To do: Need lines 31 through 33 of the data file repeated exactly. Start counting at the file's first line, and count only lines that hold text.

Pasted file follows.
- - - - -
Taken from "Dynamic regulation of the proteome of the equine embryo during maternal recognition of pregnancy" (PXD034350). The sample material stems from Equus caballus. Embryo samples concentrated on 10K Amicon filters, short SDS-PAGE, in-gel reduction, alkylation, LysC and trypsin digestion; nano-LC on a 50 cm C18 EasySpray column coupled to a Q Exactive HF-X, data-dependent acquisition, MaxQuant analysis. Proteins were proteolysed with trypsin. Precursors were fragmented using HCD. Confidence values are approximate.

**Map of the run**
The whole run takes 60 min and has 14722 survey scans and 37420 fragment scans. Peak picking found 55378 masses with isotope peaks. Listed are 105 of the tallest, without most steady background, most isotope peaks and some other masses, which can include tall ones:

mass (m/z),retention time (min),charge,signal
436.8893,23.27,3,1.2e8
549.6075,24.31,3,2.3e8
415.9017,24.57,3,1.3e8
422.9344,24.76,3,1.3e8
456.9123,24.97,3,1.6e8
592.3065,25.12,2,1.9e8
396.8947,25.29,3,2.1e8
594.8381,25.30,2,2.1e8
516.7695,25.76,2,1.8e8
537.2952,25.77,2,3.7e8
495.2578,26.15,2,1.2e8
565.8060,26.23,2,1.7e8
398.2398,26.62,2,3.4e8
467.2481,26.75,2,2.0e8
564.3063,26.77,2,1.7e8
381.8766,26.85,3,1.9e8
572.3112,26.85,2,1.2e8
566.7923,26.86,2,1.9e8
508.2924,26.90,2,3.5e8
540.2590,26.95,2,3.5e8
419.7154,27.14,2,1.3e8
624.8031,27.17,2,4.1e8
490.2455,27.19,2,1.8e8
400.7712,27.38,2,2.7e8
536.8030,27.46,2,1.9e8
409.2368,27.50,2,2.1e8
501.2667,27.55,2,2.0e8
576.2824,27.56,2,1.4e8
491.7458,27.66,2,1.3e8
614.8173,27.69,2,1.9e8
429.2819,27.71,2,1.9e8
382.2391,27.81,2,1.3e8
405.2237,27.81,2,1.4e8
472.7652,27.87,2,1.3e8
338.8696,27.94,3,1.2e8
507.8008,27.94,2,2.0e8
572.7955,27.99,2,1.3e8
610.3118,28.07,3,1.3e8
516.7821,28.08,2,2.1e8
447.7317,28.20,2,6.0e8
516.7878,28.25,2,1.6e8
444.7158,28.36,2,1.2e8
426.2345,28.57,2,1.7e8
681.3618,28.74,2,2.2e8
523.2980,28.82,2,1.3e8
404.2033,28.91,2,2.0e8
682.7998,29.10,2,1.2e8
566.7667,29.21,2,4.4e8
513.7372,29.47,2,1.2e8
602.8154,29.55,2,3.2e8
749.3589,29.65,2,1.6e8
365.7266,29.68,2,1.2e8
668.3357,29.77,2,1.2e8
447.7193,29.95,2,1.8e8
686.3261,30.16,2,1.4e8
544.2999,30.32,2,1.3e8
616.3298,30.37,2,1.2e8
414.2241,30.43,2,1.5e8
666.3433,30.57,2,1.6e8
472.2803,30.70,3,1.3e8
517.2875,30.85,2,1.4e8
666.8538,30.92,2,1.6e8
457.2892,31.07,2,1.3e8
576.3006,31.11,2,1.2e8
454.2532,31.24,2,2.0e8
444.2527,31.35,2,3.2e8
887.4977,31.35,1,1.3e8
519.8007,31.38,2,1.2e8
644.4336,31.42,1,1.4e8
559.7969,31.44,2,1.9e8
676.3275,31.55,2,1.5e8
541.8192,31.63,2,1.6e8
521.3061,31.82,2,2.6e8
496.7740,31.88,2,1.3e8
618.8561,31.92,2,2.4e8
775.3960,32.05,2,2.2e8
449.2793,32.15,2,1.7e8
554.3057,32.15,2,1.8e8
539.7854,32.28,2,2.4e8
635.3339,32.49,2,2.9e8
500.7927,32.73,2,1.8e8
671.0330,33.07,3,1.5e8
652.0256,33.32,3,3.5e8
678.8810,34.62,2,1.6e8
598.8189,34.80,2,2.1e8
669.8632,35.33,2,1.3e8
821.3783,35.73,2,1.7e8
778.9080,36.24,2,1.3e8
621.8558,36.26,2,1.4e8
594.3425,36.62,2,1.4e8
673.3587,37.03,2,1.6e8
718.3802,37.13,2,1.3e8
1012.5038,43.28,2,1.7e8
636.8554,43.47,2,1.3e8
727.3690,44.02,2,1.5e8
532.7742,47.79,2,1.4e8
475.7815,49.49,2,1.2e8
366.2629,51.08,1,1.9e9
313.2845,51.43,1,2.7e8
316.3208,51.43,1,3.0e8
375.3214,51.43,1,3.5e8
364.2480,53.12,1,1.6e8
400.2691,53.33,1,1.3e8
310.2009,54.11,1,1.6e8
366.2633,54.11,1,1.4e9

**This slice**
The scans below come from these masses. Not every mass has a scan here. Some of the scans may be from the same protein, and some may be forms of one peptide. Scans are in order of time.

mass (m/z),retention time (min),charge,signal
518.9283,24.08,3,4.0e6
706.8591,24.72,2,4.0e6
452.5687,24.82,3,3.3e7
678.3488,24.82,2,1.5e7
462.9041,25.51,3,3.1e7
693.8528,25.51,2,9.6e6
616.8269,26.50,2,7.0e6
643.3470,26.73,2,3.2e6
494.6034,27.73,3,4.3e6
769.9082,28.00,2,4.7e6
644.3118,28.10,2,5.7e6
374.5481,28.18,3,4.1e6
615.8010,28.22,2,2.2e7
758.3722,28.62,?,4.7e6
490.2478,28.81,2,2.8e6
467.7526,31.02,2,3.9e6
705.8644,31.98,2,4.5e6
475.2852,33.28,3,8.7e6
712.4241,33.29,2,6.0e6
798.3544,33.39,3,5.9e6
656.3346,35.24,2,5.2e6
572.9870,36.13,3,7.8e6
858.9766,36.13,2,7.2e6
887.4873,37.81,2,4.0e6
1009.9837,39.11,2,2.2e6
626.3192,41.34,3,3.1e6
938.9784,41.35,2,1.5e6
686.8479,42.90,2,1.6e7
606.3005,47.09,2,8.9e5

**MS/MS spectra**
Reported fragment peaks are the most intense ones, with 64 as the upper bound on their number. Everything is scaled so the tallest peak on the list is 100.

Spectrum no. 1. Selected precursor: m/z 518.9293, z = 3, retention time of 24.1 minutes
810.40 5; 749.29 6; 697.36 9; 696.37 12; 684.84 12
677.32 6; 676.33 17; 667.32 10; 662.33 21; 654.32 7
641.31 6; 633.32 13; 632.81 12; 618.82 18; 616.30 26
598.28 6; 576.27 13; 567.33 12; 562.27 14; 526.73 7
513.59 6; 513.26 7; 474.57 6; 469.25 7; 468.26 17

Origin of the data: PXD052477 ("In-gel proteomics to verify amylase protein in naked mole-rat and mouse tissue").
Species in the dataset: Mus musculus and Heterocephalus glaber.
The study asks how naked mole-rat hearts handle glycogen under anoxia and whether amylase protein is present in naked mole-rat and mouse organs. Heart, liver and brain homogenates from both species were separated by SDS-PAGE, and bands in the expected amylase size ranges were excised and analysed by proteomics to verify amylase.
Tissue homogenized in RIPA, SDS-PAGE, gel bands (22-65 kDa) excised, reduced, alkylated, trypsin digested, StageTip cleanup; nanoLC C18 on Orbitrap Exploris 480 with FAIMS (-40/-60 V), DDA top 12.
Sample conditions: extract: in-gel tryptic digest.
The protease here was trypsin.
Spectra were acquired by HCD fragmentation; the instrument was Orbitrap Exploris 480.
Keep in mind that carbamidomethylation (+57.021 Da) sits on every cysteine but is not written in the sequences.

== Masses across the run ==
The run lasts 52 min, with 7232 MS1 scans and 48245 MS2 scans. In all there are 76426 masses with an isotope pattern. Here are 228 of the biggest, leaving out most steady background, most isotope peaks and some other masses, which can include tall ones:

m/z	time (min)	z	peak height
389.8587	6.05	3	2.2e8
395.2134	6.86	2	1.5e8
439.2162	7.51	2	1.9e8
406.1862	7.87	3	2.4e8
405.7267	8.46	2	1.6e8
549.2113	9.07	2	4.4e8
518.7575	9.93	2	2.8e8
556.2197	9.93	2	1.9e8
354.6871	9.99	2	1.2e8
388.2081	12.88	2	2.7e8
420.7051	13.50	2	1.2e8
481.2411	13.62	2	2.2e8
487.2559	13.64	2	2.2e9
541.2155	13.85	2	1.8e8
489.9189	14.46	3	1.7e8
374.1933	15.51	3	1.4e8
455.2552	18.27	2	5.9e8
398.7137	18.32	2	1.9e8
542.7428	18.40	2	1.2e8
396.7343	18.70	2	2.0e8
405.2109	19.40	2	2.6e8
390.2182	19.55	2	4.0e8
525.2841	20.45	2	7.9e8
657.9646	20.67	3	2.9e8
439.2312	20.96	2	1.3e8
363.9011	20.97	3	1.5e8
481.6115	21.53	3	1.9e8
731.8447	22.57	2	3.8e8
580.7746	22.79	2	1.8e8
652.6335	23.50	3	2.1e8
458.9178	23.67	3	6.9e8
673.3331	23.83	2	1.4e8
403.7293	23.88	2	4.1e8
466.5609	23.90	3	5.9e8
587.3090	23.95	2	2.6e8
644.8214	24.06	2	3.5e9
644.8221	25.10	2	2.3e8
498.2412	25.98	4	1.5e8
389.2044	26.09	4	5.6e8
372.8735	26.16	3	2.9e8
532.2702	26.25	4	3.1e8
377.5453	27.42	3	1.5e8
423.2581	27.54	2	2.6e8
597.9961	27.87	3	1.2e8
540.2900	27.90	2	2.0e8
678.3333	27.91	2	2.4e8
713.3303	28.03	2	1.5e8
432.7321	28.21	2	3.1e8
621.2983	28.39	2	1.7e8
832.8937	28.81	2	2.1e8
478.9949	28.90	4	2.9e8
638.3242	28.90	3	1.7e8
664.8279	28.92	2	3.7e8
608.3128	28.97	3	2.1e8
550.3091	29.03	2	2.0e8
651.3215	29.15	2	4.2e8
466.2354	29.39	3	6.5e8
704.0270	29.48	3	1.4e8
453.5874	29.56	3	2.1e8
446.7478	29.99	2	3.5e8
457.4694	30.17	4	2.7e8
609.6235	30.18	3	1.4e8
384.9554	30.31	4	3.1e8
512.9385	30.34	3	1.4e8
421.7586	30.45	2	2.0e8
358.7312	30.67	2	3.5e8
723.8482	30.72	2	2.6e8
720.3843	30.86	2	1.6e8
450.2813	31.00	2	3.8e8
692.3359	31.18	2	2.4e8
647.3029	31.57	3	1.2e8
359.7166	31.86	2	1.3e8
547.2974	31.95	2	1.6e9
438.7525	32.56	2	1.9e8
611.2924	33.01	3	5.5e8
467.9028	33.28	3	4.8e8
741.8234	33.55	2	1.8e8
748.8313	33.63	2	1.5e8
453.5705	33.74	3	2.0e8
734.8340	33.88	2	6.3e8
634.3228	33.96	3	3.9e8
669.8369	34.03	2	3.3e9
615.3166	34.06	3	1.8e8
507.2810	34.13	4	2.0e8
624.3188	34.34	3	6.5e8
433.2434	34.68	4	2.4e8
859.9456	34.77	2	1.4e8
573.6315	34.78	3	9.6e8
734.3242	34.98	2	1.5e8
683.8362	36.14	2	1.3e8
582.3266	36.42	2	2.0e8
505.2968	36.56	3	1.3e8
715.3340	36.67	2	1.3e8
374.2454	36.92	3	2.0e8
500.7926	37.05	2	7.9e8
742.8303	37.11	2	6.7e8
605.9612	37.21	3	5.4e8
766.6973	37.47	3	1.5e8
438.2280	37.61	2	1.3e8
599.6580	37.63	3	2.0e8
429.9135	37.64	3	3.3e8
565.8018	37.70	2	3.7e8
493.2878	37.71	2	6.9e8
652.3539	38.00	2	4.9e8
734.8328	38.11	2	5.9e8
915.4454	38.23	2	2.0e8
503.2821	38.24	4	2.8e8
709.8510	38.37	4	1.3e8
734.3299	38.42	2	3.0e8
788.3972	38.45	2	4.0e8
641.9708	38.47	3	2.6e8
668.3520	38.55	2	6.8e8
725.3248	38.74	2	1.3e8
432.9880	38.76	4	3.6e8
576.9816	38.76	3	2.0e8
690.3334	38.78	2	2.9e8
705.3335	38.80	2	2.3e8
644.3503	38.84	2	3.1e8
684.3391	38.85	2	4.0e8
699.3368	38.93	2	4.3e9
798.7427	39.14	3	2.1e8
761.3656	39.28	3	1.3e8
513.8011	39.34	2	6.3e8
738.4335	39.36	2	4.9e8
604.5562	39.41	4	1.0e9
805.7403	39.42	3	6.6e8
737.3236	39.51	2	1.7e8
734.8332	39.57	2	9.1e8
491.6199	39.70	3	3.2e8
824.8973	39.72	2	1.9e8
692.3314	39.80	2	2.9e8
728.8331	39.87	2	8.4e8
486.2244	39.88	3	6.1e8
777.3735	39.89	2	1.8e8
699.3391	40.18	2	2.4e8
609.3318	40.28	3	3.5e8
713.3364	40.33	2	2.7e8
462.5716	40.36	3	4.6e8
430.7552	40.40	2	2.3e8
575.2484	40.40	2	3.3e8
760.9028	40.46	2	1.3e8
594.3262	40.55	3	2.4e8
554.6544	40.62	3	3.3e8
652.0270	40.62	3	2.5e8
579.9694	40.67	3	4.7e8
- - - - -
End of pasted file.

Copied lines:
501.2667,27.55,2,2.0e8
576.2824,27.56,2,1.4e8
491.7458,27.66,2,1.3e8